This Monday, March 23, marks 10 years since President Obama signed into law the ACA. It was—and still is—a big deal for our country, because having health insurance isn’t just about being able to access health care when you need it, it’s about the peace of mind that comes from knowing that if your kid gets sick, you will be able to get them the care they need, or that if you have an accident, you won’t have to also worry about how to pay your medical bills. During a public health crisis, it’s part of the assurance that you can seek the treatment you and your loved ones need. I was proud to stand with President Obama every day of our Administration, but no day more so than when he signed the ACA, because of the real security it delivered for every day American families.

Since 2010, 20 million Americans have gained access to health insurance coverage. But the ACA also helps tens of millions more Americans across the country. It is the reason 100 million people with pre-existing conditions—including conditions like asthma and diabetes that make them at higher-risk for adverse health impacts from the—don’t have to worry about being charged more or denied coverage. It is the reason insurance companies can’t tell patients that they’ve hit an annual or lifetime cap on care.

The litigation you are supporting—Texas v. U.S.—jeopardizes every single one of those protections and threatens the peace of mind and access to care for hundreds of millions of Americans. There is no underlying constitutional flaw with the Affordable Care Act. In fact, the Supreme Court twice upheld the constitutionality of the law. The only reason this new case gained traction was because Congressional Republicans decided to amend the law and zero-out the penalty for not being insured, and legal experts from across the ideological spectrum have concluded that this new argument—that this change invalidates the entire law—is legally unsupportable.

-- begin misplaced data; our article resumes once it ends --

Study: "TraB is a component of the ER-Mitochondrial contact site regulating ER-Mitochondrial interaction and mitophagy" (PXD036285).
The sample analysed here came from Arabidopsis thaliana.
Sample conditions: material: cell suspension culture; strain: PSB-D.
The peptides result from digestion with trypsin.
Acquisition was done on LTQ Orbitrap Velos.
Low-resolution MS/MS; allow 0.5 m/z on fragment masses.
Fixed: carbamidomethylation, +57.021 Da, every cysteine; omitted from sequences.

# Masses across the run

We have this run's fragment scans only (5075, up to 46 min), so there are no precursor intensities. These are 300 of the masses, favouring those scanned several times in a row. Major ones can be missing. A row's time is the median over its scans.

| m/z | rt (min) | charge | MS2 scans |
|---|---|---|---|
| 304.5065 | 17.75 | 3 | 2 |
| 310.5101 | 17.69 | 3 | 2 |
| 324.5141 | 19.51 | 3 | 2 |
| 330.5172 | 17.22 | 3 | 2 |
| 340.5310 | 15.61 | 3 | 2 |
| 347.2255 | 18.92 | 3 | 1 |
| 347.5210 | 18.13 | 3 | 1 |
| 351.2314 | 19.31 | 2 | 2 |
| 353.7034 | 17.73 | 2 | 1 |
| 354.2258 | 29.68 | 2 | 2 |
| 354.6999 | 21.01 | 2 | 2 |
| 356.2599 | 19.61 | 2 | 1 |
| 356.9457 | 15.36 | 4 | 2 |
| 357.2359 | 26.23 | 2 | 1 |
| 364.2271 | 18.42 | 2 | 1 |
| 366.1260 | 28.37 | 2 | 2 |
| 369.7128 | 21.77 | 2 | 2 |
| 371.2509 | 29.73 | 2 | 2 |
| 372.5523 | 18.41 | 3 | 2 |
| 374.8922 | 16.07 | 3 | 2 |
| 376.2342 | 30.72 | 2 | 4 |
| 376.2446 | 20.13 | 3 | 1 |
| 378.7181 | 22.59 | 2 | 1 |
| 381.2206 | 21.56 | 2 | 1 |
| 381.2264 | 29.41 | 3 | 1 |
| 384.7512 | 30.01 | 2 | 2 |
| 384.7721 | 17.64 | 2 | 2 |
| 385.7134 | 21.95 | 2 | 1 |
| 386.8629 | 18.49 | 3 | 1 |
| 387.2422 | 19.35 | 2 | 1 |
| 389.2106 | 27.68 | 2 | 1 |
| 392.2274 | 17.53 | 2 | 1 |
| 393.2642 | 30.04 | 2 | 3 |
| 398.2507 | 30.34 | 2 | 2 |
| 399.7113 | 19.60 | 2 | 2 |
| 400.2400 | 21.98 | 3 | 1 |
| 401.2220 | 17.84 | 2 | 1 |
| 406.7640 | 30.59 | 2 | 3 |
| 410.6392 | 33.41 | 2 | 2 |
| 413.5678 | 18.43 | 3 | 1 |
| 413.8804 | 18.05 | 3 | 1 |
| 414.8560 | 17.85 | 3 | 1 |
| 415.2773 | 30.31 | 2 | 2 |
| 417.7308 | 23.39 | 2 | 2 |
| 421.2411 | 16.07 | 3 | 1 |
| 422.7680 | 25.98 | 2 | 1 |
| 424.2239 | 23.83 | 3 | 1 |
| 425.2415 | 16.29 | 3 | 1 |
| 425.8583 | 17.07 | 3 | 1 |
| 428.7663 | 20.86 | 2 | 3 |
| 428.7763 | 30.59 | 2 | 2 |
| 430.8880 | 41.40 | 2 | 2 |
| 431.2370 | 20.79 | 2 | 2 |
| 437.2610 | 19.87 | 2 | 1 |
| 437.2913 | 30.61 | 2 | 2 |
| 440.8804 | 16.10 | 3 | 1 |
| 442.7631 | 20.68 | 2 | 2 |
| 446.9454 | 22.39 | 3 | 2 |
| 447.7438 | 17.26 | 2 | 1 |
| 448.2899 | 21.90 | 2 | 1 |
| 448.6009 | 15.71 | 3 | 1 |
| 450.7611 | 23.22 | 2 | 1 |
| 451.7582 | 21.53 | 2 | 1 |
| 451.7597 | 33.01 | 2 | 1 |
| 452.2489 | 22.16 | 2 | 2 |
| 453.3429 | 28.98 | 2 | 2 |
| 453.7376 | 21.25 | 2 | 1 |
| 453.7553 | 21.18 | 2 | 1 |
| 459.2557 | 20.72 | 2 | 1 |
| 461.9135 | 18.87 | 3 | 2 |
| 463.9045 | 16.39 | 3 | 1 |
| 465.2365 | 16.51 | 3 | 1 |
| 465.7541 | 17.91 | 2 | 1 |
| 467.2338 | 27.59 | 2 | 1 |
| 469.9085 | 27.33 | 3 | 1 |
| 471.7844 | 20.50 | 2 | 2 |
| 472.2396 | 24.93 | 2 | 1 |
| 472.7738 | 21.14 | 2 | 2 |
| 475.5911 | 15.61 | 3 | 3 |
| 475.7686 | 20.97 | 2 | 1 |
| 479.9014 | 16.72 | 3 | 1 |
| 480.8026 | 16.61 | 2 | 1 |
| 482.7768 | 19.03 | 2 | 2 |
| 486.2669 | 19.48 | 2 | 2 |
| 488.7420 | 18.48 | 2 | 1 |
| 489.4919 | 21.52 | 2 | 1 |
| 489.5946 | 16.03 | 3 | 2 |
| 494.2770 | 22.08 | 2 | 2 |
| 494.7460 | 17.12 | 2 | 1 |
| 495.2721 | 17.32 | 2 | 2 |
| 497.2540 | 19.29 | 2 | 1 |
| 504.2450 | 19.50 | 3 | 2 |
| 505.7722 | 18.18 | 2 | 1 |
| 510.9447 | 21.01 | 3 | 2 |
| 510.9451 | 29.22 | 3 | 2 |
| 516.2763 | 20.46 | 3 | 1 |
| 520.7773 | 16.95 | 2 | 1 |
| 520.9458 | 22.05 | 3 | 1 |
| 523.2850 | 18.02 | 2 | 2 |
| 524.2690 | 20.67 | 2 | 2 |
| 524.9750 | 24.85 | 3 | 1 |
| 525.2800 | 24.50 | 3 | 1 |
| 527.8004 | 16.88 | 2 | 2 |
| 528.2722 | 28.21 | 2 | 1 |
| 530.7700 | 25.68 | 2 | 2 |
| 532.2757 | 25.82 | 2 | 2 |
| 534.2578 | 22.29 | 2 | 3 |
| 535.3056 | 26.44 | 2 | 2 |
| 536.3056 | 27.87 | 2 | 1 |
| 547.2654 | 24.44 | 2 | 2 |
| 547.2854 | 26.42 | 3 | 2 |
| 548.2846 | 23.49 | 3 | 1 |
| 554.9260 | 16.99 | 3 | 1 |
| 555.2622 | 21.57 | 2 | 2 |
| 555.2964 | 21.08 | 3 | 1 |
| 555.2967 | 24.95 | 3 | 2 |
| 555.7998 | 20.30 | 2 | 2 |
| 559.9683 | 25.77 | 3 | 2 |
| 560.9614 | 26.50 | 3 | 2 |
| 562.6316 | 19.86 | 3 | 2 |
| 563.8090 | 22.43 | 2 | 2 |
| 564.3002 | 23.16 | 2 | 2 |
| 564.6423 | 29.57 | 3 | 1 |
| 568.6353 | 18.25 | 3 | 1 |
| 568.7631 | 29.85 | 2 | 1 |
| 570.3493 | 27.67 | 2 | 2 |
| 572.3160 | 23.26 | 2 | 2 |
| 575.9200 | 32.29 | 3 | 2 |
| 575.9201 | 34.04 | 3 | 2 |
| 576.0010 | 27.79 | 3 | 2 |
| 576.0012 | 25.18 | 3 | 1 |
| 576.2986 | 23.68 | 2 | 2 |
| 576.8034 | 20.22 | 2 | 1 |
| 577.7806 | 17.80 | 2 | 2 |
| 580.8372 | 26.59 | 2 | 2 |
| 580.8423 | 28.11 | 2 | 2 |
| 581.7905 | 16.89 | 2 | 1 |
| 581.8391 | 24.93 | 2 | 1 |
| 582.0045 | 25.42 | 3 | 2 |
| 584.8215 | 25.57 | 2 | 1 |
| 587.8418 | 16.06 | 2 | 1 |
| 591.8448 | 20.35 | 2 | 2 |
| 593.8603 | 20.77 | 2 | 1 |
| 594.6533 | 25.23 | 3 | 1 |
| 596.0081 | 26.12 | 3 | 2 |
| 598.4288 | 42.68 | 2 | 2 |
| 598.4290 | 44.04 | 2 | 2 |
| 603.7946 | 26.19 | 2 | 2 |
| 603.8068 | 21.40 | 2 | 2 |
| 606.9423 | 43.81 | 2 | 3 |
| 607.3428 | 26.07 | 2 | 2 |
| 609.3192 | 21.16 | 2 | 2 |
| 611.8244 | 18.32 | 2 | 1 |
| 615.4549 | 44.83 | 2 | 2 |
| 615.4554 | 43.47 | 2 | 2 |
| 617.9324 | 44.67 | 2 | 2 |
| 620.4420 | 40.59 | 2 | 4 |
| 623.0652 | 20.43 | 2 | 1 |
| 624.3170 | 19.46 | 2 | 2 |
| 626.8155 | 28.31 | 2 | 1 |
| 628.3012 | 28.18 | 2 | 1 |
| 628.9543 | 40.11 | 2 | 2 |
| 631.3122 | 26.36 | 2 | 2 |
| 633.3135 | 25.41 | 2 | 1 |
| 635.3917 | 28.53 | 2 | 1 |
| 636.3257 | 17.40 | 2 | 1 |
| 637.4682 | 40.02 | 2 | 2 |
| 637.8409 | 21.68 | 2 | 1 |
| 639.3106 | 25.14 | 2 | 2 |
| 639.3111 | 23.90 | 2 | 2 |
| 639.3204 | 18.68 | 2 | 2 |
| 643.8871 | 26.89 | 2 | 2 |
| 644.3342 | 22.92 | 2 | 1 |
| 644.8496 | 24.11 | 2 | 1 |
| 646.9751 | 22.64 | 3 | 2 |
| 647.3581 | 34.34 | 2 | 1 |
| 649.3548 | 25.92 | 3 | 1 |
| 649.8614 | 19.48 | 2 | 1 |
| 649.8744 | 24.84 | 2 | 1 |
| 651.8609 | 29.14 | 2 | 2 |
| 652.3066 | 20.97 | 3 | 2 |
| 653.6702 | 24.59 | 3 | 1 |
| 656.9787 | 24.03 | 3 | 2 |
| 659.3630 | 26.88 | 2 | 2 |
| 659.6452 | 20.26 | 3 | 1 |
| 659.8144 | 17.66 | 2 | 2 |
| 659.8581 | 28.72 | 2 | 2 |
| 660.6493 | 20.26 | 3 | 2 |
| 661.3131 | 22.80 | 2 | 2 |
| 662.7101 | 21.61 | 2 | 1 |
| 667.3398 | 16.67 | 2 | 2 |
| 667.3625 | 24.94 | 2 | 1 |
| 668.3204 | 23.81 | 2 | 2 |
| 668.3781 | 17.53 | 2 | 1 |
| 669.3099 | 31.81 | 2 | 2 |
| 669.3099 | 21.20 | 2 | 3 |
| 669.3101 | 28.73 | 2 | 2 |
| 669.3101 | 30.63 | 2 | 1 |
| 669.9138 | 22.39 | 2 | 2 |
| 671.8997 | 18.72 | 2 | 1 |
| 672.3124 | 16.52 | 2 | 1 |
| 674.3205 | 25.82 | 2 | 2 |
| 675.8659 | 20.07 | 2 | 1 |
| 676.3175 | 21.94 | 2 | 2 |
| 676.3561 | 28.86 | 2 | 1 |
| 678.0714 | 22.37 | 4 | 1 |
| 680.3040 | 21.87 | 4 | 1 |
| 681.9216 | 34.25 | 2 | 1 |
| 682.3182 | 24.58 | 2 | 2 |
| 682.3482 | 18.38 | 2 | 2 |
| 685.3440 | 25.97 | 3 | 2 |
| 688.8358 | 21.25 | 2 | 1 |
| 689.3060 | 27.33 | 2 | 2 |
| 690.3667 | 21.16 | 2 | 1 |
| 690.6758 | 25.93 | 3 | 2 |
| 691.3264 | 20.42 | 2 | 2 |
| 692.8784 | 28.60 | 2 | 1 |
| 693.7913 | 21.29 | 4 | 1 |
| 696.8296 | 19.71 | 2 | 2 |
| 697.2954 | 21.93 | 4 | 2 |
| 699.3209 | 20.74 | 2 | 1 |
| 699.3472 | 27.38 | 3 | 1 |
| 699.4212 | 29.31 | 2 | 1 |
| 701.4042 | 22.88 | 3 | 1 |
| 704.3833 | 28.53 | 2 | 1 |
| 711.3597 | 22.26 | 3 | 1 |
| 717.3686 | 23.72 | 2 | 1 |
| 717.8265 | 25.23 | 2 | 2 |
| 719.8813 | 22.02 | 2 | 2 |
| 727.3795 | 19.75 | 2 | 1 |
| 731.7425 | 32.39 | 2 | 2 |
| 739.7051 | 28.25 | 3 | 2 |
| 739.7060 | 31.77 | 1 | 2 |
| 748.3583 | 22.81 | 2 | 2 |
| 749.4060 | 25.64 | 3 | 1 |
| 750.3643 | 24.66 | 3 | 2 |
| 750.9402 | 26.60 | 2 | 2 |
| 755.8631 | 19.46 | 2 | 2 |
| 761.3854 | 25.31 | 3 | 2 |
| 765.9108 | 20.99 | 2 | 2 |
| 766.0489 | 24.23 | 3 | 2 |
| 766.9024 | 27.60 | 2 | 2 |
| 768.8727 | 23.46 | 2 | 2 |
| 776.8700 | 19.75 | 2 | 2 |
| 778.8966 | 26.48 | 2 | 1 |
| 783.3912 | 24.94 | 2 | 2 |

The purpose of your suit is to destroy the ACA. Make no mistake: If the ACA did not exist right now, in this public health crisis, tens of millions of people would not have health insurance. 100 million would not have protections for the kind of underlying conditions that make them even more vulnerable to the impact of COVID-19. Insurance companies would be allowed to place caps on care provided to individuals. And if you succeed in killing it next year, you’ll put countless Americans at risk in the next pandemic.

If there was ever a moment to set aside politics, it is now. I have called for making all testing, treatment, and any eventual vaccine free of charge, regardless of whether an individual is insured. That is what is needed to defeat this virus. The last thing we need right now is people avoiding seeking care because they can’t afford it. But people will still have medical needs not directly related to COVID-19, which is why every American needs access to high-quality, affordable health insurance and the pre-existing condition protections that the law guarantees.